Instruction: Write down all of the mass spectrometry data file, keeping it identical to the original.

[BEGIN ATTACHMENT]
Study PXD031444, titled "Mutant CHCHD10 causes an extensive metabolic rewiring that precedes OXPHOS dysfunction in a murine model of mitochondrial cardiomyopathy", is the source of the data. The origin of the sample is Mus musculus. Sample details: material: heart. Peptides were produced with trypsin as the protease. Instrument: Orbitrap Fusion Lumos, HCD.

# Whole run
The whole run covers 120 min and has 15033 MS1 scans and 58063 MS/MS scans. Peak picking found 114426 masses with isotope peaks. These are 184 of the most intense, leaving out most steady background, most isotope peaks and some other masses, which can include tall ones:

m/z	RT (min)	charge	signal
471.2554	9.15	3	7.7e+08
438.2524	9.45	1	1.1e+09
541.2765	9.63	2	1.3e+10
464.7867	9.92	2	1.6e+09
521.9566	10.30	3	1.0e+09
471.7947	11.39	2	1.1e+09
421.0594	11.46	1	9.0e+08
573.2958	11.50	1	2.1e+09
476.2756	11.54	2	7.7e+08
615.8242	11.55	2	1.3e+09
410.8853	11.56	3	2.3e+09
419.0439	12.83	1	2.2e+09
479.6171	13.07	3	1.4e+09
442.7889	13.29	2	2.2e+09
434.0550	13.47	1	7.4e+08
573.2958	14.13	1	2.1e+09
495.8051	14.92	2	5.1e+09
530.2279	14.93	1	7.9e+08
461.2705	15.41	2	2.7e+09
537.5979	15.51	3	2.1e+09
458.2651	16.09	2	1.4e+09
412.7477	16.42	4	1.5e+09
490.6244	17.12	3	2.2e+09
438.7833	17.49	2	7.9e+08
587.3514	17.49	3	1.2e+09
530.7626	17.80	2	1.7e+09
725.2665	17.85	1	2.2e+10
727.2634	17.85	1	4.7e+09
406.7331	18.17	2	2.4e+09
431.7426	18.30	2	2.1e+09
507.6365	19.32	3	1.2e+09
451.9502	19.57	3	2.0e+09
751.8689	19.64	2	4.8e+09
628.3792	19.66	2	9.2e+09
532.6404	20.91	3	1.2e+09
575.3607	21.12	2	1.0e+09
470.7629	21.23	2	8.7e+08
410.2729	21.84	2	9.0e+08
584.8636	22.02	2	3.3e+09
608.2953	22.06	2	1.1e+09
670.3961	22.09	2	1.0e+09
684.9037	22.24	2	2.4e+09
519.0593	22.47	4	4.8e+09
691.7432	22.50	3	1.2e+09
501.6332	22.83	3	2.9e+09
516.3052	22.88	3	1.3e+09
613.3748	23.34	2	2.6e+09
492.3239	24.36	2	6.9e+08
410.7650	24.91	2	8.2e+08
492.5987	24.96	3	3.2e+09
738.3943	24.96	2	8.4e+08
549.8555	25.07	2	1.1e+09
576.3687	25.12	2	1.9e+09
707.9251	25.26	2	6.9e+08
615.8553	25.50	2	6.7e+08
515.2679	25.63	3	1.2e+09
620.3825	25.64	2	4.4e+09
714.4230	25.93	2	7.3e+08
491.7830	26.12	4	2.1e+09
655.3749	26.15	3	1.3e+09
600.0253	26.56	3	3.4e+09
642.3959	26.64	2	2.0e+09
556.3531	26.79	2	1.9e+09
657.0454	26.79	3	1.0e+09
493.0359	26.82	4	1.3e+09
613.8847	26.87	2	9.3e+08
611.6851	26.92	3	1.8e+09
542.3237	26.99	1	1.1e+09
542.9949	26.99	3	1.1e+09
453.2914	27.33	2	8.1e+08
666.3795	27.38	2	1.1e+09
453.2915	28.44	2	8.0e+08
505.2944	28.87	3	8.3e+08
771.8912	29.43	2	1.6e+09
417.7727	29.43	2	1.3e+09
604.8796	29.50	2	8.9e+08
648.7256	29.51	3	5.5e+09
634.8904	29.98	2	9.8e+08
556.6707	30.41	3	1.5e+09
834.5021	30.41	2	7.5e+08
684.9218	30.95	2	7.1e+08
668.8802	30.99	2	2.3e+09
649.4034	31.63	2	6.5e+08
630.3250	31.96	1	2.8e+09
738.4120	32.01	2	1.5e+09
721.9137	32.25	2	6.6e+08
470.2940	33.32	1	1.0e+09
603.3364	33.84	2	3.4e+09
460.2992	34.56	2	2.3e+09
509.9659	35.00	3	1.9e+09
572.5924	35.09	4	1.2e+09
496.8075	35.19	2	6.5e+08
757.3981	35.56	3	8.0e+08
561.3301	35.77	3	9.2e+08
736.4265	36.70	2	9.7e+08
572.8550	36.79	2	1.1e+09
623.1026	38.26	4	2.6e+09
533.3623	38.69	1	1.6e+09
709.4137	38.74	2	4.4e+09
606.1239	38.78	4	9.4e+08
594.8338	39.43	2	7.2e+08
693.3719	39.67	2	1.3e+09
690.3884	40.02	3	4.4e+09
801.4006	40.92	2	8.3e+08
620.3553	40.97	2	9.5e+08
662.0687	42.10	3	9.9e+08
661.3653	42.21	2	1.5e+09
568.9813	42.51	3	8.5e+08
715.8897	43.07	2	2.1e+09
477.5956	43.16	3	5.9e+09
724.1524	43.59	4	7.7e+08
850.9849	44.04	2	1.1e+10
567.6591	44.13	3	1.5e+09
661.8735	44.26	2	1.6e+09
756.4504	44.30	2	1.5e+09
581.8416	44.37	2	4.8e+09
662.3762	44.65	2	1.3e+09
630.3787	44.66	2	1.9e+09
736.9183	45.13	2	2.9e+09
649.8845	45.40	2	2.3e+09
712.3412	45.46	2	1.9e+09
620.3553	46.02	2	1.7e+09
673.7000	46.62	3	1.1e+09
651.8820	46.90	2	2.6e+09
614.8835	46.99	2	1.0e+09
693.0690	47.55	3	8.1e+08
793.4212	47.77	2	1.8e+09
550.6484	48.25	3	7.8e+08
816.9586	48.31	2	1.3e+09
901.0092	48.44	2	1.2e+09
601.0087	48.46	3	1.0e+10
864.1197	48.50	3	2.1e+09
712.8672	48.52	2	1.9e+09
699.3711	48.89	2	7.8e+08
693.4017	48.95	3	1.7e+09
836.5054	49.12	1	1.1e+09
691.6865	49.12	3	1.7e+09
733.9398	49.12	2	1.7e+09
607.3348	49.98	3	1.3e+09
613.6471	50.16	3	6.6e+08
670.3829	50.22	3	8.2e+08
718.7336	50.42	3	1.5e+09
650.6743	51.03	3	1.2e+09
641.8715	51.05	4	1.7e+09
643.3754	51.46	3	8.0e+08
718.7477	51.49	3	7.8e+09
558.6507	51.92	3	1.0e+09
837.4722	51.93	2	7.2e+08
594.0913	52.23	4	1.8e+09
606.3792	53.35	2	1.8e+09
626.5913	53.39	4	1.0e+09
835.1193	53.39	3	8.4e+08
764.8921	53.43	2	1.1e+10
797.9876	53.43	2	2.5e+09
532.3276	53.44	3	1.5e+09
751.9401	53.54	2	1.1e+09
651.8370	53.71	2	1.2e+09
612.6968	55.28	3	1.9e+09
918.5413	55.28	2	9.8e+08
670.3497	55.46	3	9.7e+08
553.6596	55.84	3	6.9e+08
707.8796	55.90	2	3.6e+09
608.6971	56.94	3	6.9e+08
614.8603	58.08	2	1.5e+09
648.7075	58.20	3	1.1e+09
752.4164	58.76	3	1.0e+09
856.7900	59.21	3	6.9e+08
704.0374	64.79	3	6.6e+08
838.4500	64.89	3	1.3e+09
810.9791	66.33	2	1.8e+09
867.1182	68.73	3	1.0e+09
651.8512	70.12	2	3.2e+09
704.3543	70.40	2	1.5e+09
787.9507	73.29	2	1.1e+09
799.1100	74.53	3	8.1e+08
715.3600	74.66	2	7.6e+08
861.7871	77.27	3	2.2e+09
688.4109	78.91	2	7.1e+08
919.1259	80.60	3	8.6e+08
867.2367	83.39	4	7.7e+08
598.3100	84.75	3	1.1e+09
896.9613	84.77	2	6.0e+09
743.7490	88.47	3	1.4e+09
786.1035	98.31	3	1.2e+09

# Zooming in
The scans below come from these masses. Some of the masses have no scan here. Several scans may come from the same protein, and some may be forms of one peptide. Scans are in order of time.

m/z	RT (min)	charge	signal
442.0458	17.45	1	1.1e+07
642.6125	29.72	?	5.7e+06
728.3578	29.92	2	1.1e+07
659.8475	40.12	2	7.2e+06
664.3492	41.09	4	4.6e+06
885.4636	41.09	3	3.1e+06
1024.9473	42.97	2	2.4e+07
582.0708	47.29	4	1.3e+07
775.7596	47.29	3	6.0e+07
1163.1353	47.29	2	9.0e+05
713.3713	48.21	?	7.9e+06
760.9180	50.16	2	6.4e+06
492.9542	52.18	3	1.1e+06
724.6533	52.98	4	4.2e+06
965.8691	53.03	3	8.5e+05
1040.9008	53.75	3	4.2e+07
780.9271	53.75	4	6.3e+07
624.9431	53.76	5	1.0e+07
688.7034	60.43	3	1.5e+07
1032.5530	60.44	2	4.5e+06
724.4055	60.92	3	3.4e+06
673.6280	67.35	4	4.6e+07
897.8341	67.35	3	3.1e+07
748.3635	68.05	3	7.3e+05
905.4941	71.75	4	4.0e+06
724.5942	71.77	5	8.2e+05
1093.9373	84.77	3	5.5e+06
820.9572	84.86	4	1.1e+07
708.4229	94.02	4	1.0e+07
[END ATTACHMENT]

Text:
Study PXD031444, titled "Mutant CHCHD10 causes an extensive metabolic rewiring that precedes OXPHOS dysfunction in a murine model of mitochondrial cardiomyopathy", is the source of the data. The origin of the sample is Mus musculus. Sample details: material: heart. Peptides were produced with trypsin as the protease. Instrument: Orbitrap Fusion Lumos, HCD.

# Whole run
The whole run covers 120 min and has 15033 MS1 scans and 58063 MS/MS scans. Peak picking found 114426 masses with isotope peaks. These are 184 of the most intense, leaving out most steady background, most isotope peaks and some other masses, which can include tall ones:

m/z	RT (min)	charge	signal
471.2554	9.15	3	7.7e+08
438.2524	9.45	1	1.1e+09
541.2765	9.63	2	1.3e+10
464.7867	9.92	2	1.6e+09
521.9566	10.30	3	1.0e+09
471.7947	11.39	2	1.1e+09
421.0594	11.46	1	9.0e+08
573.2958	11.50	1	2.1e+09
476.2756	11.54	2	7.7e+08
615.8242	11.55	2	1.3e+09
410.8853	11.56	3	2.3e+09
419.0439	12.83	1	2.2e+09
479.6171	13.07	3	1.4e+09
442.7889	13.29	2	2.2e+09
434.0550	13.47	1	7.4e+08
573.2958	14.13	1	2.1e+09
495.8051	14.92	2	5.1e+09
530.2279	14.93	1	7.9e+08
461.2705	15.41	2	2.7e+09
537.5979	15.51	3	2.1e+09
458.2651	16.09	2	1.4e+09
412.7477	16.42	4	1.5e+09
490.6244	17.12	3	2.2e+09
438.7833	17.49	2	7.9e+08
587.3514	17.49	3	1.2e+09
530.7626	17.80	2	1.7e+09
725.2665	17.85	1	2.2e+10
727.2634	17.85	1	4.7e+09
406.7331	18.17	2	2.4e+09
431.7426	18.30	2	2.1e+09
507.6365	19.32	3	1.2e+09
451.9502	19.57	3	2.0e+09
751.8689	19.64	2	4.8e+09
628.3792	19.66	2	9.2e+09
532.6404	20.91	3	1.2e+09
575.3607	21.12	2	1.0e+09
470.7629	21.23	2	8.7e+08
410.2729	21.84	2	9.0e+08
584.8636	22.02	2	3.3e+09
608.2953	22.06	2	1.1e+09
670.3961	22.09	2	1.0e+09
684.9037	22.24	2	2.4e+09
519.0593	22.47	4	4.8e+09
691.7432	22.50	3	1.2e+09
501.6332	22.83	3	2.9e+09
516.3052	22.88	3	1.3e+09
613.3748	23.34	2	2.6e+09
492.3239	24.36	2	6.9e+08
410.7650	24.91	2	8.2e+08
492.5987	24.96	3	3.2e+09
738.3943	24.96	2	8.4e+08
549.8555	25.07	2	1.1e+09
576.3687	25.12	2	1.9e+09
707.9251	25.26	2	6.9e+08
615.8553	25.50	2	6.7e+08
515.2679	25.63	3	1.2e+09
620.3825	25.64	2	4.4e+09
714.4230	25.93	2	7.3e+08
491.7830	26.12	4	2.1e+09
655.3749	26.15	3	1.3e+09
600.0253	26.56	3	3.4e+09
642.3959	26.64	2	2.0e+09
556.3531	26.79	2	1.9e+09
657.0454	26.79	3	1.0e+09
493.0359	26.82	4	1.3e+09
613.8847	26.87	2	9.3e+08
611.6851	26.92	3	1.8e+09
542.3237	26.99	1	1.1e+09
542.9949	26.99	3	1.1e+09
453.2914	27.33	2	8.1e+08
666.3795	27.38	2	1.1e+09
453.2915	28.44	2	8.0e+08
505.2944	28.87	3	8.3e+08
771.8912	29.43	2	1.6e+09
417.7727	29.43	2	1.3e+09
604.8796	29.50	2	8.9e+08
648.7256	29.51	3	5.5e+09
634.8904	29.98	2	9.8e+08
556.6707	30.41	3	1.5e+09
834.5021	30.41	2	7.5e+08
684.9218	30.95	2	7.1e+08
668.8802	30.99	2	2.3e+09
649.4034	31.63	2	6.5e+08
630.3250	31.96	1	2.8e+09
738.4120	32.01	2	1.5e+09
721.9137	32.25	2	6.6e+08
470.2940	33.32	1	1.0e+09
603.3364	33.84	2	3.4e+09
460.2992	34.56	2	2.3e+09
509.9659	35.00	3	1.9e+09
572.5924	35.09	4	1.2e+09
496.8075	35.19	2	6.5e+08
757.3981	35.56	3	8.0e+08
561.3301	35.77	3	9.2e+08
736.4265	36.70	2	9.7e+08
572.8550	36.79	2	1.1e+09
623.1026	38.26	4	2.6e+09
533.3623	38.69	1	1.6e+09
709.4137	38.74	2	4.4e+09
606.1239	38.78	4	9.4e+08
594.8338	39.43	2	7.2e+08
693.3719	39.67	2	1.3e+09
690.3884	40.02	3	4.4e+09
801.4006	40.92	2	8.3e+08
620.3553	40.97	2	9.5e+08
662.0687	42.10	3	9.9e+08
661.3653	42.21	2	1.5e+09
568.9813	42.51	3	8.5e+08
715.8897	43.07	2	2.1e+09
477.5956	43.16	3	5.9e+09
724.1524	43.59	4	7.7e+08
850.9849	44.04	2	1.1e+10
567.6591	44.13	3	1.5e+09
661.8735	44.26	2	1.6e+09
756.4504	44.30	2	1.5e+09
581.8416	44.37	2	4.8e+09
662.3762	44.65	2	1.3e+09
630.3787	44.66	2	1.9e+09
736.9183	45.13	2	2.9e+09
649.8845	45.40	2	2.3e+09
712.3412	45.46	2	1.9e+09
620.3553	46.02	2	1.7e+09
673.7000	46.62	3	1.1e+09
651.8820	46.90	2	2.6e+09
614.8835	46.99	2	1.0e+09
693.0690	47.55	3	8.1e+08
793.4212	47.77	2	1.8e+09
550.6484	48.25	3	7.8e+08
816.9586	48.31	2	1.3e+09
901.0092	48.44	2	1.2e+09
601.0087	48.46	3	1.0e+10
864.1197	48.50	3	2.1e+09
712.8672	48.52	2	1.9e+09
699.3711	48.89	2	7.8e+08
693.4017	48.95	3	1.7e+09
836.5054	49.12	1	1.1e+09
691.6865	49.12	3	1.7e+09
733.9398	49.12	2	1.7e+09
607.3348	49.98	3	1.3e+09
613.6471	50.16	3	6.6e+08
670.3829	50.22	3	8.2e+08
718.7336	50.42	3	1.5e+09
650.6743	51.03	3	1.2e+09
641.8715	51.05	4	1.7e+09
643.3754	51.46	3	8.0e+08
718.7477	51.49	3	7.8e+09
558.6507	51.92	3	1.0e+09
837.4722	51.93	2	7.2e+08
594.0913	52.23	4	1.8e+09
606.3792	53.35	2	1.8e+09
626.5913	53.39	4	1.0e+09
835.1193	53.39	3	8.4e+08
764.8921	53.43	2	1.1e+10
797.9876	53.43	2	2.5e+09
532.3276	53.44	3	1.5e+09
751.9401	53.54	2	1.1e+09
651.8370	53.71	2	1.2e+09
612.6968	55.28	3	1.9e+09
918.5413	55.28	2	9.8e+08
670.3497	55.46	3	9.7e+08
553.6596	55.84	3	6.9e+08
707.8796	55.90	2	3.6e+09
608.6971	56.94	3	6.9e+08
614.8603	58.08	2	1.5e+09
648.7075	58.20	3	1.1e+09
752.4164	58.76	3	1.0e+09
856.7900	59.21	3	6.9e+08
704.0374	64.79	3	6.6e+08
838.4500	64.89	3	1.3e+09
810.9791	66.33	2	1.8e+09
867.1182	68.73	3	1.0e+09
651.8512	70.12	2	3.2e+09
704.3543	70.40	2	1.5e+09
787.9507	73.29	2	1.1e+09
799.1100	74.53	3	8.1e+08
715.3600	74.66	2	7.6e+08
861.7871	77.27	3	2.2e+09
688.4109	78.91	2	7.1e+08
919.1259	80.60	3	8.6e+08
867.2367	83.39	4	7.7e+08
598.3100	84.75	3	1.1e+09
896.9613	84.77	2	6.0e+09
743.7490	88.47	3	1.4e+09
786.1035	98.31	3	1.2e+09

# Zooming in
The scans below come from these masses. Some of the masses have no scan here. Several scans may come from the same protein, and some may be forms of one peptide. Scans are in order of time.

m/z	RT (min)	charge	signal
442.0458	17.45	1	1.1e+07
642.6125	29.72	?	5.7e+06
728.3578	29.92	2	1.1e+07
659.8475	40.12	2	7.2e+06
664.3492	41.09	4	4.6e+06
885.4636	41.09	3	3.1e+06
1024.9473	42.97	2	2.4e+07
582.0708	47.29	4	1.3e+07
775.7596	47.29	3	6.0e+07
1163.1353	47.29	2	9.0e+05
713.3713	48.21	?	7.9e+06
760.9180	50.16	2	6.4e+06
492.9542	52.18	3	1.1e+06
724.6533	52.98	4	4.2e+06
965.8691	53.03	3	8.5e+05
1040.9008	53.75	3	4.2e+07
780.9271	53.75	4	6.3e+07
624.9431	53.76	5	1.0e+07
688.7034	60.43	3	1.5e+07
1032.5530	60.44	2	4.5e+06
724.4055	60.92	3	3.4e+06
673.6280	67.35	4	4.6e+07
897.8341	67.35	3	3.1e+07
748.3635	68.05	3	7.3e+05
905.4941	71.75	4	4.0e+06
724.5942	71.77	5	8.2e+05
1093.9373	84.77	3	5.5e+06
820.9572	84.86	4	1.1e+07
708.4229	94.02	4	1.0e+07